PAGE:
We’re a little over a month away from the release of NIGHTINGALE, book #8 in the Willow Creek Series and I’m so excited to finally be able to share this book with you! These two characters have been whispering to me since book 6, when it first because clear little Betsey Atwater had a crush on the new boy in town. This story takes place twelve years later and today, I’m going to share the first two chapters with you!
©2018 Lily Graison
Willow Creek, Montana – July, 1884
That old shotgun had hung above the mantel for so long dust fell from the barrel when Ben pulled it down and checked to see if it was loaded. Betsey’s heart slammed against her ribcage as she watched him. “What are you doing, Ben?” When he crossed the room without answering, his booted feet hitting the wooden floor at a fast pace, her pulse matched his rapid footsteps. “Ben Atwater, you stop right this minute and tell me what you’re doing!”
He spun on her, the look on his face one she’d never seen before. Her good-natured brother had been replaced by a man with vengeance in his eyes. “I’m going to go kill that little bastard, that’s what I’m doing.”
Her breath caught in her throat, her weak stomach once again souring and as she watched Ben stalk across the yard to his horse, she willed her lunch to stay in place as she chased after him. “Ben, wait.” The words, I’m going to kill him, rang inside her head until she heard nothing else. When he climbed into the saddle, she screamed, “Ben, stop!”
“Ben, just listen to me!” Betsey ran across the yard after him, the tears she’d been trying to hold back blurring her vision. When he guided the horse away from the house and took off at a gallop, those tears started to fall. She wiped them away, turned and ran for the small barn behind the house. She saddled her old mare quickly, forcing more tears away and climbed into the saddle long minutes later. “Yah…let’s go Pansy, run!”
She hadn’t pushed the poor horse so fast in years and hated doing it now but she could barely make out Ben on the horizon and leaned down over Pansy’s neck and urged her faster. She knew where he was headed and if the pig-headed mule would have just listened, she could have told him he wasn’t there.
When she finally reached the small farm, Ben was already shouting up a storm. She raced the rest of the way to the house and barely let Pansy stop before she was off her back and running. “Ben!”
He turned on her, his face red, nostrils flared. A muscle ticked in his jaw and she’d never seen him so furious. “Go home,” he said before turning away.
“He’s not here, Ben.” Noah glanced her way before looking back at her brother. “You can check if you like.”
“He doesn’t need to.” Betsey grabbed Ben’s arm and looked at Noah and Keri Lloyd with regret in her eyes. “I”m sorry,” she said, looking at them both. “I tried to stop him.”
“What’s this all about?” Noah asked.
Ben looked down at her. “You going to tell them or should I?”
Her face flamed. She averted her gaze and tugged on his arm again. “Please, don’t do this,” she whispered. “I’m begging you, Ben.” She stared at the ground between them, the past three months playing in fast motion through her mind. The joy and heartache so consuming she could barely breathe around it and her queasy stomach rolled again. She looked up, Keri’s gaze locked on her face before lowering. Betsey realized her mistake when Keri’s eyes widened as she looked at the hand Betsey had laid against her stomach.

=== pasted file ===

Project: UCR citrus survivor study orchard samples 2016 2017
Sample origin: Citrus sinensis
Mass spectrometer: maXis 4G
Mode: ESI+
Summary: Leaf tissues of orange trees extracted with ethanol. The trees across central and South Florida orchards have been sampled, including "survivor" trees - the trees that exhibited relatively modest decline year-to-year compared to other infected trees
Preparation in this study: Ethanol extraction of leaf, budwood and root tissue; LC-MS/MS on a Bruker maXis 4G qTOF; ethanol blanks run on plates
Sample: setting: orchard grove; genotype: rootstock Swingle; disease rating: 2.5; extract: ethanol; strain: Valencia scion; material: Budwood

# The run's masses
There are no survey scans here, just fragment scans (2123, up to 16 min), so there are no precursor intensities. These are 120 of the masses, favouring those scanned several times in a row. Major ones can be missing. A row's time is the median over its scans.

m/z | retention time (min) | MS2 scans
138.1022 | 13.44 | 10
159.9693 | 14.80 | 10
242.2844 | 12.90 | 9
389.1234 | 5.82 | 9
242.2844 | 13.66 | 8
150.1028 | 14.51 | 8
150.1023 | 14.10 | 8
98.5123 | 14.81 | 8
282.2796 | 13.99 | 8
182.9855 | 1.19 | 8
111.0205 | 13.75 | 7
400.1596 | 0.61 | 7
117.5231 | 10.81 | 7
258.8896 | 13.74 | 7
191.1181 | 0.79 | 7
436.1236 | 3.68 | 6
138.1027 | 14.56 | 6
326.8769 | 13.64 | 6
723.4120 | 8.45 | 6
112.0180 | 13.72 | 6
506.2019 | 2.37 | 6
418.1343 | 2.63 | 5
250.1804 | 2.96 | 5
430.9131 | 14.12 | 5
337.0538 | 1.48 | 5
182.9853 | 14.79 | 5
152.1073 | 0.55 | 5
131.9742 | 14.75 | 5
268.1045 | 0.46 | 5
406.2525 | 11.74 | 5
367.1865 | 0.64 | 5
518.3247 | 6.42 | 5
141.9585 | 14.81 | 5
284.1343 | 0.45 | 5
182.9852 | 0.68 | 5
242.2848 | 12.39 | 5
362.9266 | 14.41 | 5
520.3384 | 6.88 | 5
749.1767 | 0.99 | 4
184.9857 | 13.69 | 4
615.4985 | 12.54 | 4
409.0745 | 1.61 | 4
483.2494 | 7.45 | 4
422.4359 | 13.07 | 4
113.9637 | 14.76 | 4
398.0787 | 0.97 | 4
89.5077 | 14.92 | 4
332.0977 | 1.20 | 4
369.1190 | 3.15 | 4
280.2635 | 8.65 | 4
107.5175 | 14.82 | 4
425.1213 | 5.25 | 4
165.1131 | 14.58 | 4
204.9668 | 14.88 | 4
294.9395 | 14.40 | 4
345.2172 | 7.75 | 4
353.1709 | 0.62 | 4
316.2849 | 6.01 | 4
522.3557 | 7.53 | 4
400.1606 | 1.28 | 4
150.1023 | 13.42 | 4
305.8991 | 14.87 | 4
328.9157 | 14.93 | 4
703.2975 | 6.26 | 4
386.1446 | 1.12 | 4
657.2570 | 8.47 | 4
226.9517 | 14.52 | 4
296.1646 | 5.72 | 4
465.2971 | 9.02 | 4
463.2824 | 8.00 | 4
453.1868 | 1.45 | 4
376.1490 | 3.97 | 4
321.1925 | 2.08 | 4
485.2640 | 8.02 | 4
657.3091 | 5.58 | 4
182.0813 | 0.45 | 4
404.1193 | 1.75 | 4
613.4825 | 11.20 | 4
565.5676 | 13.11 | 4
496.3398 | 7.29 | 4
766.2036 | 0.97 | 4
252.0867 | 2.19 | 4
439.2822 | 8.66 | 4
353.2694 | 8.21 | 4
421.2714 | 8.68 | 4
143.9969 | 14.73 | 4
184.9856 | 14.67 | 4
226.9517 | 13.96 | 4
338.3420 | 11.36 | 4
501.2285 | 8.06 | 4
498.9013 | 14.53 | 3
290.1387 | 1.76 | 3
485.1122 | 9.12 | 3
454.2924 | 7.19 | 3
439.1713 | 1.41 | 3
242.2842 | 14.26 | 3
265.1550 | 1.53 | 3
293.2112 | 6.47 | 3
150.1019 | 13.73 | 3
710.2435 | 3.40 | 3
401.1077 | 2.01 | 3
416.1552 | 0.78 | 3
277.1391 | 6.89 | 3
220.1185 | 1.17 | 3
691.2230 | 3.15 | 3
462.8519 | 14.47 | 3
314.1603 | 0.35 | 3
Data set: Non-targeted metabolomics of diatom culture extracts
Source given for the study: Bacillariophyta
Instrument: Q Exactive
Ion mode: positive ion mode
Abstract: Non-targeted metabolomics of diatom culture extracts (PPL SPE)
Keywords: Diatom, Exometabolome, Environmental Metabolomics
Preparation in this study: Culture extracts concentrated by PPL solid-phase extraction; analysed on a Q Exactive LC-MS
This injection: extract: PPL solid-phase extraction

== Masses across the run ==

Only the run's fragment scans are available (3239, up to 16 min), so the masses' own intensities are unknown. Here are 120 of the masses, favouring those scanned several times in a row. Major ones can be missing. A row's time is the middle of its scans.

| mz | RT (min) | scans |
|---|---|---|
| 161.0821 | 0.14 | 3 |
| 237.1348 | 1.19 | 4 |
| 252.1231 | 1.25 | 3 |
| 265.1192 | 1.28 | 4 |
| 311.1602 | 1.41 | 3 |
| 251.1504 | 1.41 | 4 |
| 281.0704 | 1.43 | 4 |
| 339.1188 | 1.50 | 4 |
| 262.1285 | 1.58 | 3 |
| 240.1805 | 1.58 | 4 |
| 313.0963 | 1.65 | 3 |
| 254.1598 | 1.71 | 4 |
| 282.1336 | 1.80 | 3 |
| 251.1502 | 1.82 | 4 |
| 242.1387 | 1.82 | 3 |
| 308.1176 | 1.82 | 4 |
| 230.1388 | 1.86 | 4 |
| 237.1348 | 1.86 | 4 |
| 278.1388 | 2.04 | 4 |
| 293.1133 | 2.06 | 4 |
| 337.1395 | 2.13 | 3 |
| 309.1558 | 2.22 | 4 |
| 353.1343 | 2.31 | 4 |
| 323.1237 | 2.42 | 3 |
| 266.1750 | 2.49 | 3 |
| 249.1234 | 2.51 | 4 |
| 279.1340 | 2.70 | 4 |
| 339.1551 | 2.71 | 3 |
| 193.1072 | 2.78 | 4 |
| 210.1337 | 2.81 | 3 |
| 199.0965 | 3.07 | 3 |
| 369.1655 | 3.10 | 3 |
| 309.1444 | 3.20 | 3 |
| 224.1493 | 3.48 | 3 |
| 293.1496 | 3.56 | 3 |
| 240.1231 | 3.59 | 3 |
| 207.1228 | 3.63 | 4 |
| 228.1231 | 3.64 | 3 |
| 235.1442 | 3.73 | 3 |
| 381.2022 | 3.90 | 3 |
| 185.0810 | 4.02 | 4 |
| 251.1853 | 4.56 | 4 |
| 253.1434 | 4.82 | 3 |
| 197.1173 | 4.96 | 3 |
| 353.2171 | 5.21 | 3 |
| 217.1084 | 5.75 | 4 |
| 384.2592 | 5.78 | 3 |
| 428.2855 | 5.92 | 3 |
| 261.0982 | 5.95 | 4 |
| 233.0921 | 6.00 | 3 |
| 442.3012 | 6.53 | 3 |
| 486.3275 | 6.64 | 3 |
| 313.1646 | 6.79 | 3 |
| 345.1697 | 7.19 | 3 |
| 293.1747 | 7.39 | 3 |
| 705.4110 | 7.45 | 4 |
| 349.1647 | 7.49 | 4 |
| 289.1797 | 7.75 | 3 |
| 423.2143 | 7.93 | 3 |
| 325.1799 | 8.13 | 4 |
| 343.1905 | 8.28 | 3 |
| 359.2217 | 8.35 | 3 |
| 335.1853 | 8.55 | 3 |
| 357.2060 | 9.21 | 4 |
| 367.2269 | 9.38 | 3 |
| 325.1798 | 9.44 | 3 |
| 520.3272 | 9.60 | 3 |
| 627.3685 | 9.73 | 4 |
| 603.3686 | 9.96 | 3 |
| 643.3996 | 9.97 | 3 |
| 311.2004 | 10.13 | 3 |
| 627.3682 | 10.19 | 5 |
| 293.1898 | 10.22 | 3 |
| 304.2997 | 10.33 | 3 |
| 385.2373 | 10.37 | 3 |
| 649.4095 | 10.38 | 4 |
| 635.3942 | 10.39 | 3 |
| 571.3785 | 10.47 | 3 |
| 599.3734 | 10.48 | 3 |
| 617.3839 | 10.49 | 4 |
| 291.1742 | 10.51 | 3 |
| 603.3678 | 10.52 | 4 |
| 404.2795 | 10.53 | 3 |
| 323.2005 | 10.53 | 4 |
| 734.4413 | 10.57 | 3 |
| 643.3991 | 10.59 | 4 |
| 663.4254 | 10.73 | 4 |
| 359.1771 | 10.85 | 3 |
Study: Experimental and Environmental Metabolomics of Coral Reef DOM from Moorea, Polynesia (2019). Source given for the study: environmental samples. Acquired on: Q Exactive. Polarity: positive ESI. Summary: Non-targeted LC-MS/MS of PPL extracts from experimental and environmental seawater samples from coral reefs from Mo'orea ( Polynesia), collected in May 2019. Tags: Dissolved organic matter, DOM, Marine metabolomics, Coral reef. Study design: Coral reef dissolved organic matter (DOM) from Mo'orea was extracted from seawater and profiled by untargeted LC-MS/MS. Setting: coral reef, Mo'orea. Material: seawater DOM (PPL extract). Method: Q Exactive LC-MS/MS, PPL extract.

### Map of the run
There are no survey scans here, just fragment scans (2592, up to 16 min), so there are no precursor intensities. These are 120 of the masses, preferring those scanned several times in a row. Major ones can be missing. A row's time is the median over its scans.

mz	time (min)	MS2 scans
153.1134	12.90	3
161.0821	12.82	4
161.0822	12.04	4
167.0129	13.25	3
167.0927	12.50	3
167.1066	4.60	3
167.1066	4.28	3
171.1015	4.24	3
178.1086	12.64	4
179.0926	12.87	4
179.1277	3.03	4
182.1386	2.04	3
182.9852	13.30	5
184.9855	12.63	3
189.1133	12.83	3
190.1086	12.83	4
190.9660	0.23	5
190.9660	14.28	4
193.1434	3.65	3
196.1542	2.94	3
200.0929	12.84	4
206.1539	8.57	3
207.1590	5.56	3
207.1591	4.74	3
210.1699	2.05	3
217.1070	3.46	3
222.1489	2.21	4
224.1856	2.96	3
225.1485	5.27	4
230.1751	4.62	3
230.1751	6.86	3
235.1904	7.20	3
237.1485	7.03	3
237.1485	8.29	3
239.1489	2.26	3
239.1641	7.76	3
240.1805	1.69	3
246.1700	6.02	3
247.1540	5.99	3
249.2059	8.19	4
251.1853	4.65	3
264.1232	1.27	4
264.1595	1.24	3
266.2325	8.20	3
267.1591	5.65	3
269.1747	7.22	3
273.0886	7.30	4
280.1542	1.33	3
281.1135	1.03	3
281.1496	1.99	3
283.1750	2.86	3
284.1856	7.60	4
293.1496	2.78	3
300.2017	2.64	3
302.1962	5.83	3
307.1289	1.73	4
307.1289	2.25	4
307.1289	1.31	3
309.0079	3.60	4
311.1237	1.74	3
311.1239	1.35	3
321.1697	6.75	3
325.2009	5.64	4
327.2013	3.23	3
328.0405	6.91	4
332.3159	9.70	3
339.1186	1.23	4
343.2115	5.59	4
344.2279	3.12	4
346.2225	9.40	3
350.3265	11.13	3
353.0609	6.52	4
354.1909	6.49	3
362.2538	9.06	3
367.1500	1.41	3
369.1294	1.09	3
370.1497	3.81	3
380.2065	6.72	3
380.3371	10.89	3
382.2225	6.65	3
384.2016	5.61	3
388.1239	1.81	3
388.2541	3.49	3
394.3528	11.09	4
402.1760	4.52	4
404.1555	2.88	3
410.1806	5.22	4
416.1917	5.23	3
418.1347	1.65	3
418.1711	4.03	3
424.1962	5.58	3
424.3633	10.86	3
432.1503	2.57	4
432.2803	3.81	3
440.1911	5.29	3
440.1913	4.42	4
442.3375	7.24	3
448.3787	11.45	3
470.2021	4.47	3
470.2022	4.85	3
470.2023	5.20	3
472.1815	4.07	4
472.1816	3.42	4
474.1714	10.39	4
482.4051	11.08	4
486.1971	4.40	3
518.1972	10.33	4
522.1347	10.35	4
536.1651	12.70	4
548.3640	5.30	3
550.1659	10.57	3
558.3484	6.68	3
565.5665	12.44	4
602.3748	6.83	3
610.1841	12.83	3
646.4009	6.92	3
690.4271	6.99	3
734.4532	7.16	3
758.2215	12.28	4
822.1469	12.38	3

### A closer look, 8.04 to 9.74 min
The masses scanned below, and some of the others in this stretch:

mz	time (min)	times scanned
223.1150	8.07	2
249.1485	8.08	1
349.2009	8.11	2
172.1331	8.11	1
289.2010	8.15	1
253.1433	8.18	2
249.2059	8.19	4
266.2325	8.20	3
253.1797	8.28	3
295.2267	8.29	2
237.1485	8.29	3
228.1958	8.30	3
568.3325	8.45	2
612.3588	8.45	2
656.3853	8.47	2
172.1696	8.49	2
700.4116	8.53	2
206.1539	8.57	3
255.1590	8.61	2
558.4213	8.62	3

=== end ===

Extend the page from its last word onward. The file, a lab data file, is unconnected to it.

Keri’s soft voice caused that aching pain she felt to turn into humiliation. She averted her gaze and looked up at Ben, tugging on his arm again. “Please, let it go.”
“I will not.” He looked from Noah to Keri, then back again. “Where is he?”
Noah sighed. “I wish I knew. He took off a month ago. We’ve not seen or heard from him since.”
“Did he know, Betsey?”
Ben’s question was directed at her and the lump in her throat kept her from answering. She shook her head and flicked a quick glance to Keri again.
“Know what?” Noah asked, looking from the shotgun Ben held to her tear-streaked face. “What’s this all about?”
“This is about Aaron knocking up my baby sister and telling her he didn’t want to see her anymore—”
“That’s not the way it happened—“
“—And I’m not about to let him get away with treating her like a saloon whore.”
“Ben, stop it, please.”
“Is this true?” Noah asked.
“Oh, Betsey,” Keri’s soft-spoken words tearing at her nerves.
Ben pulled his arm from her grasp. “He’ll make this right or so help me—“
“What can we do?” Keri asked.
“Please let it go, Ben.” Betsey’s words were drowned by the suddenly raised voices as everyone tried to speak at once. “That’s enough,” she said, grabbing Ben’s arm again.
“No. He can’t treat you like this!”
Everyone seemed to be shouting and the noise, coupled with nausea and her harried nerves cause the last of her composure to crumbled. “Stop it, all of you!” She jerked on Ben’s arm so hard he stumbled back a step. “He didn’t want me!” The tears were back, choking her as she sobbed. “He didn’t want me, Ben. He’s gone. Just let it go.”
She looked at the three of them, Keri’s eyes filling with tears. Betsey turned and ran to Pansy, climbed back into the saddle and took off at a fast clip. The tears came unbidden, and she cried until her heart felt hollow. She’d loved Aaron Hilam for as long as she could remember and he’d used her. He took the love she offered him and gave nothing back and the minute life got too difficult to handle, he left, even as she begged him to stay. She wasn’t enough for him. She never had been and as she raced across the prairie, she screamed, “I hate you Aaron Hilam! I hope you never come back!”